Which thermometers should you use

Which thermometers should you use?

Basal body temperature is measured immediately after you wake up and before you get up. It is not necessary to measure at the same time every day. The measuring time should be recorded in the cycle sheet. The measurement of the basal body temperature is necessary to identify the hormone-related rise in temperature.

Basal body temperature is the resting body temperature immediately after waking up. Before measuring, the woman should have slept or rested for 1 hour. The 6-hour sleep duration required in many information sheets is not necessary. During the learning phase, you should measure the wake-up temperature every day to know your temperature curve and its potential for interference.

The measurement can be done in different ways: rectally, vaginally, or orally.

The rectal measurement is the least susceptible to interference. With a standard mechanical thermometer, the measured value is reached after 3 minutes.

Oral measurement is more prone to failure, and correct use must be learned. The thermometer should be placed directly on the ribbon under the tongue, and the mouth should be kept closed for about 5 minutes when measuring with a regular thermometer. The temperature curve of an oral measurement runs an average of 0.2 ° C parallel to the rectal measurement.

Many women currently favor vaginal measurement. The measurement time is also here 5 minutes. Make sure that the thermometer does not slip out of the vagina during the measurement. Here, too, the measured values ​​are slightly below the values ​​of the rectal measurement.

Recently there have been electronic measuring systems for vaginal temperature measurement.

With a vaginal measuring system, the basal temperature can be measured automatically during the night. A tampon-like encapsulated measuring chip is inserted into the vagina before bed and removed in the morning. To read off the temperature, the course of the measured values ​​is read out into the computer via an adapter, which is not necessary daily due to the large data memory.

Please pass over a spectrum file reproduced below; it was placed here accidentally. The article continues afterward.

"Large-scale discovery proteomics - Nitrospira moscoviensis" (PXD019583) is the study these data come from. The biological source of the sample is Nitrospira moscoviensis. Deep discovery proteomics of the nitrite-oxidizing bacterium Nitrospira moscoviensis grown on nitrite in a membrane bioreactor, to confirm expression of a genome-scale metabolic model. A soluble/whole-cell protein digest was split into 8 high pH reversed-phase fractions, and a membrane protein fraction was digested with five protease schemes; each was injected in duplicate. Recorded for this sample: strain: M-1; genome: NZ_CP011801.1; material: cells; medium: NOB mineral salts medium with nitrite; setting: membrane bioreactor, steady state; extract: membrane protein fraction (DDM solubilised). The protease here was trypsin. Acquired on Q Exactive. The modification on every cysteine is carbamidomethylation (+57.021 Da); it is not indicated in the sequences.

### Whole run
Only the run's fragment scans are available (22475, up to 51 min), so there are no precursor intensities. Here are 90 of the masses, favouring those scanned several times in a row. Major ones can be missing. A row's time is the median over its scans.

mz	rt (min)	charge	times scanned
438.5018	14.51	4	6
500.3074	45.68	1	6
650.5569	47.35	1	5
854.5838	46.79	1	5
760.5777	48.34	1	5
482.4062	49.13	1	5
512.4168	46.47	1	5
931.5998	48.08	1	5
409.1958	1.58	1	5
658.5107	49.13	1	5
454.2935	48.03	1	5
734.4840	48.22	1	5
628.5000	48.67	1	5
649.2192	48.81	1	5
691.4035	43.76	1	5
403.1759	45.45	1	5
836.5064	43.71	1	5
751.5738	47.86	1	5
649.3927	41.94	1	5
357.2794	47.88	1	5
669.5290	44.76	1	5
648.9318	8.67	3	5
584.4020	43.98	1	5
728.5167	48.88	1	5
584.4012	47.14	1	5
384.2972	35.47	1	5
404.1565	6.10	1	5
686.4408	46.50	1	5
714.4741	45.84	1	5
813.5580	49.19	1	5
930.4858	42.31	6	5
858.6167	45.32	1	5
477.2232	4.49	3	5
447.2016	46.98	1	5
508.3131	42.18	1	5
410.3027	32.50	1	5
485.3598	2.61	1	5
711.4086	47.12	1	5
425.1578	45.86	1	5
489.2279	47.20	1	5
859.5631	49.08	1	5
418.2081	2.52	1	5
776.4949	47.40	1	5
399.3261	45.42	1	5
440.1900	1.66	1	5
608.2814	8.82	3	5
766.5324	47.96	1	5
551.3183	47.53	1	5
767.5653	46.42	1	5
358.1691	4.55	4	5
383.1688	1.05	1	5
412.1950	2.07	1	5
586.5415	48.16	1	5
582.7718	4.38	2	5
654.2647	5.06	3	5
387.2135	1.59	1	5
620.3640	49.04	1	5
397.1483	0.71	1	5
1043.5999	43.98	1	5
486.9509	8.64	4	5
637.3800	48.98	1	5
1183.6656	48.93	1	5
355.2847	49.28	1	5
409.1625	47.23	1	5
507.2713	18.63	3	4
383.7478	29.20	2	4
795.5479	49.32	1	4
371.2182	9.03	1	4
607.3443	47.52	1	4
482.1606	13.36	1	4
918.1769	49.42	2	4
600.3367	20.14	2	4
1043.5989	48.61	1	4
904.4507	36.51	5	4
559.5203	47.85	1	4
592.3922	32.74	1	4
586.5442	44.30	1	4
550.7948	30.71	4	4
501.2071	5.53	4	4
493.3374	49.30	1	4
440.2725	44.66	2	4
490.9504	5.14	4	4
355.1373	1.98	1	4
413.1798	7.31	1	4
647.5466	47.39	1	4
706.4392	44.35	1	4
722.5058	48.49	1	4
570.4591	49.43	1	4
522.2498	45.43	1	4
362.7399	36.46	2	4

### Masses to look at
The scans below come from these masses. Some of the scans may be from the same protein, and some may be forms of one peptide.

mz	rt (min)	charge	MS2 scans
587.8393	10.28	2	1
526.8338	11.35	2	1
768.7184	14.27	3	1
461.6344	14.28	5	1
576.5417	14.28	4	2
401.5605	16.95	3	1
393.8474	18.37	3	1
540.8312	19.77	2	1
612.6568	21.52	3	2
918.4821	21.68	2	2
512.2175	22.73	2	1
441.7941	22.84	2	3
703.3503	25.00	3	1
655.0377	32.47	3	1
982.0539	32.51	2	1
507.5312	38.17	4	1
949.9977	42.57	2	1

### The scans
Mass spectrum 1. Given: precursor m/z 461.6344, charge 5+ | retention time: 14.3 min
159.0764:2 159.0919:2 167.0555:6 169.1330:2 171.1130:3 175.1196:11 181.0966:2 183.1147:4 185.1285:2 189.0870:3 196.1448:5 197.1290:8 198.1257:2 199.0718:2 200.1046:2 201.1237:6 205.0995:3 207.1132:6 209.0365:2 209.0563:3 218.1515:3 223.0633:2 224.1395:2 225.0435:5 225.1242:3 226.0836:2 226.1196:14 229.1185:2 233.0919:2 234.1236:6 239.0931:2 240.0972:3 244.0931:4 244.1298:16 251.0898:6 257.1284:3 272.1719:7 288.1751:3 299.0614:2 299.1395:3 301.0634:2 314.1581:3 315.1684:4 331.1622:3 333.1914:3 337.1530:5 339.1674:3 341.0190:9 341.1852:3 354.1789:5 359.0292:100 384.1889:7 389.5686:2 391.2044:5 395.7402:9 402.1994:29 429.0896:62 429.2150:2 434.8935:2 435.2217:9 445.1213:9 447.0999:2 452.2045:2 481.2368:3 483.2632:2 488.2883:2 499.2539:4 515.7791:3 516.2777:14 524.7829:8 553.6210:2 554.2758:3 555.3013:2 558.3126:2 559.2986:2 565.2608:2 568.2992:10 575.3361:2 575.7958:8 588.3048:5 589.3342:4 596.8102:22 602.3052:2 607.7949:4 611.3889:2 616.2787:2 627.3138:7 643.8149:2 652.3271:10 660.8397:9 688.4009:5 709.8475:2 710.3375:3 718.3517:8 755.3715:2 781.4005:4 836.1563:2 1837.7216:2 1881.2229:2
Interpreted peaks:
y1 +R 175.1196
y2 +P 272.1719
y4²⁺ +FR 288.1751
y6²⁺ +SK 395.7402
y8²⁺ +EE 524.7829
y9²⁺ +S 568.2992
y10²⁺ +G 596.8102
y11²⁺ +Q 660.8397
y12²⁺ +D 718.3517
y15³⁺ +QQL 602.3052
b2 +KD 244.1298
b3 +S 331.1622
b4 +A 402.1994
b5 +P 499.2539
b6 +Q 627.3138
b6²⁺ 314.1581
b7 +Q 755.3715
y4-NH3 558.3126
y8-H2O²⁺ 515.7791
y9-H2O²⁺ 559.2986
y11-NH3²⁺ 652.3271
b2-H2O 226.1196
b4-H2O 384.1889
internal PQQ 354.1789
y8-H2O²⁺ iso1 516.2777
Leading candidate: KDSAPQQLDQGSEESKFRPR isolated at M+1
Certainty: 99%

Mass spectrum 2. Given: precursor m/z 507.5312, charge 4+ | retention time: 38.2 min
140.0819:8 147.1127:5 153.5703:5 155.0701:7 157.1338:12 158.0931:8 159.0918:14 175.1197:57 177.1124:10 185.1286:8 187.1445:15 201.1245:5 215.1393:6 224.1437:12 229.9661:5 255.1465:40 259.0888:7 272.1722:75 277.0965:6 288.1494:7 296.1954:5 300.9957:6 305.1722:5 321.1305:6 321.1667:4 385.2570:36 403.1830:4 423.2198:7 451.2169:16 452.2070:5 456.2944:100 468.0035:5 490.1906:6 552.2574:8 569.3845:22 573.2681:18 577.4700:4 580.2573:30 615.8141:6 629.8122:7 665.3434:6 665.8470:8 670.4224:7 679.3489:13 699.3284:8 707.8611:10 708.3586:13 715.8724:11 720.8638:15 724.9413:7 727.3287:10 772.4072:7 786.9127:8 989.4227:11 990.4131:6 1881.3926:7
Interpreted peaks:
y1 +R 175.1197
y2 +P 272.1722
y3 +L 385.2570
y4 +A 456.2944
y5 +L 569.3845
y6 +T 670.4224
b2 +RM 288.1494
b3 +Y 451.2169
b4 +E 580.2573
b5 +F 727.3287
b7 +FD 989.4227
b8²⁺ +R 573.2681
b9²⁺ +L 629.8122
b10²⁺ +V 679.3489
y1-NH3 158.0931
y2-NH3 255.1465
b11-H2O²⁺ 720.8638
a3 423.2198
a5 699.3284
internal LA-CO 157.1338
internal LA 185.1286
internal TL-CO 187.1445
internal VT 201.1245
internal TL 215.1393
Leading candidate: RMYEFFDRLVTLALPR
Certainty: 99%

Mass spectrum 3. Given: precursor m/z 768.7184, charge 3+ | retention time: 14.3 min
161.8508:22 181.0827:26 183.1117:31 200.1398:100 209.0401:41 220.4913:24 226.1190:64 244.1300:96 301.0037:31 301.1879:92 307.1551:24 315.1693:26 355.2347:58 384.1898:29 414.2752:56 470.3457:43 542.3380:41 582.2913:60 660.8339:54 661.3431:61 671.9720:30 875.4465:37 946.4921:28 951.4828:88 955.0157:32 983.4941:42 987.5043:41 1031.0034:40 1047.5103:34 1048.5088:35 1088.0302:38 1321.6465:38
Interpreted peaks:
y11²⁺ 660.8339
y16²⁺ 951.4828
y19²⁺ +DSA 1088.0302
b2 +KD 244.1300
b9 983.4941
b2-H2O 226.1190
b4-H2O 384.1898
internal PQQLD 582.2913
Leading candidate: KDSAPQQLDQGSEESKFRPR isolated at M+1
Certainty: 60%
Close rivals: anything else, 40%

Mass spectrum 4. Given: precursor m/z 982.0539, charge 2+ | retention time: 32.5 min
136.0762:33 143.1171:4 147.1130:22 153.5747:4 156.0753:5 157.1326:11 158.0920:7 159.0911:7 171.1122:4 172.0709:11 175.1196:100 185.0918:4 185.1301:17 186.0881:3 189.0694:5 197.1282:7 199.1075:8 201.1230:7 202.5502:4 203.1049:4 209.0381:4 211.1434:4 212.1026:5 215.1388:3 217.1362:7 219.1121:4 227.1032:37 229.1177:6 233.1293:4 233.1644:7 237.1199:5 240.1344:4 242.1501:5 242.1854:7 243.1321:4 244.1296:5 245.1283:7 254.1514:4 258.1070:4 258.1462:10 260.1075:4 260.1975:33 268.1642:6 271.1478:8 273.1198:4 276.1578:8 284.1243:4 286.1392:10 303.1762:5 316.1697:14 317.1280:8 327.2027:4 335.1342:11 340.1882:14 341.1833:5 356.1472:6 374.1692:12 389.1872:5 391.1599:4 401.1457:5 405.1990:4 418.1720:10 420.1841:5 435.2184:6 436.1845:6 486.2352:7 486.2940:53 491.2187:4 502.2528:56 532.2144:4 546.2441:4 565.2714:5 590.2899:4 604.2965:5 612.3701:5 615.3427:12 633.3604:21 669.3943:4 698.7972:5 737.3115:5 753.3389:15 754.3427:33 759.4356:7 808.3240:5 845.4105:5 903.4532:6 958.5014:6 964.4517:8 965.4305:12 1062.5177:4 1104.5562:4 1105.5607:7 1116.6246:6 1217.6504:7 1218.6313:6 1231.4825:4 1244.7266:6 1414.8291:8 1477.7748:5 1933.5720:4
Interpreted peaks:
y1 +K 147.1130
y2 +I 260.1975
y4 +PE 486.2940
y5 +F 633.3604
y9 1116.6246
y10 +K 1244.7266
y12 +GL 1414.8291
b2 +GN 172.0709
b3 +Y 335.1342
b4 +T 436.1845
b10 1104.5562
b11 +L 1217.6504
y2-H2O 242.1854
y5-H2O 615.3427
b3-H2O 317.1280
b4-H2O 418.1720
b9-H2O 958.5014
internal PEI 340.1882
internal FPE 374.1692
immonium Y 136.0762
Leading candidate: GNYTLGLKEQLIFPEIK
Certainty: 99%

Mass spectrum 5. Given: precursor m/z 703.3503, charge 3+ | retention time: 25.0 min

The axillary measurement is too imprecise and not suitable for NFP.

All measurements should be documented in a cycle sheet that can be compared over several months.

Which thermometers should you use?

The most reliable method is with an ordinary, mechanical thermometer that is safe to use because it no longer contains mercury these days. The material is very durable, and the temperature is very precisely determined. After the measurement, it is necessary to knock the liquid in the thermometer down again by tapping it lightly.

Using the digital thermometer shortens the measurement time. When the temperature is reached after 3 minutes, an acoustic signal sounds, some digital thermometers have a measured value memory. Since the digital thermometer was primarily developed to measure fever, one should ensure with the many available offers that temperature differences of 0.05 ° C are indicated and that CE certification is available. In the case of digital thermometers, an aging process of the materials and the battery was found, which no longer gives accurate measurement data after a long period of use.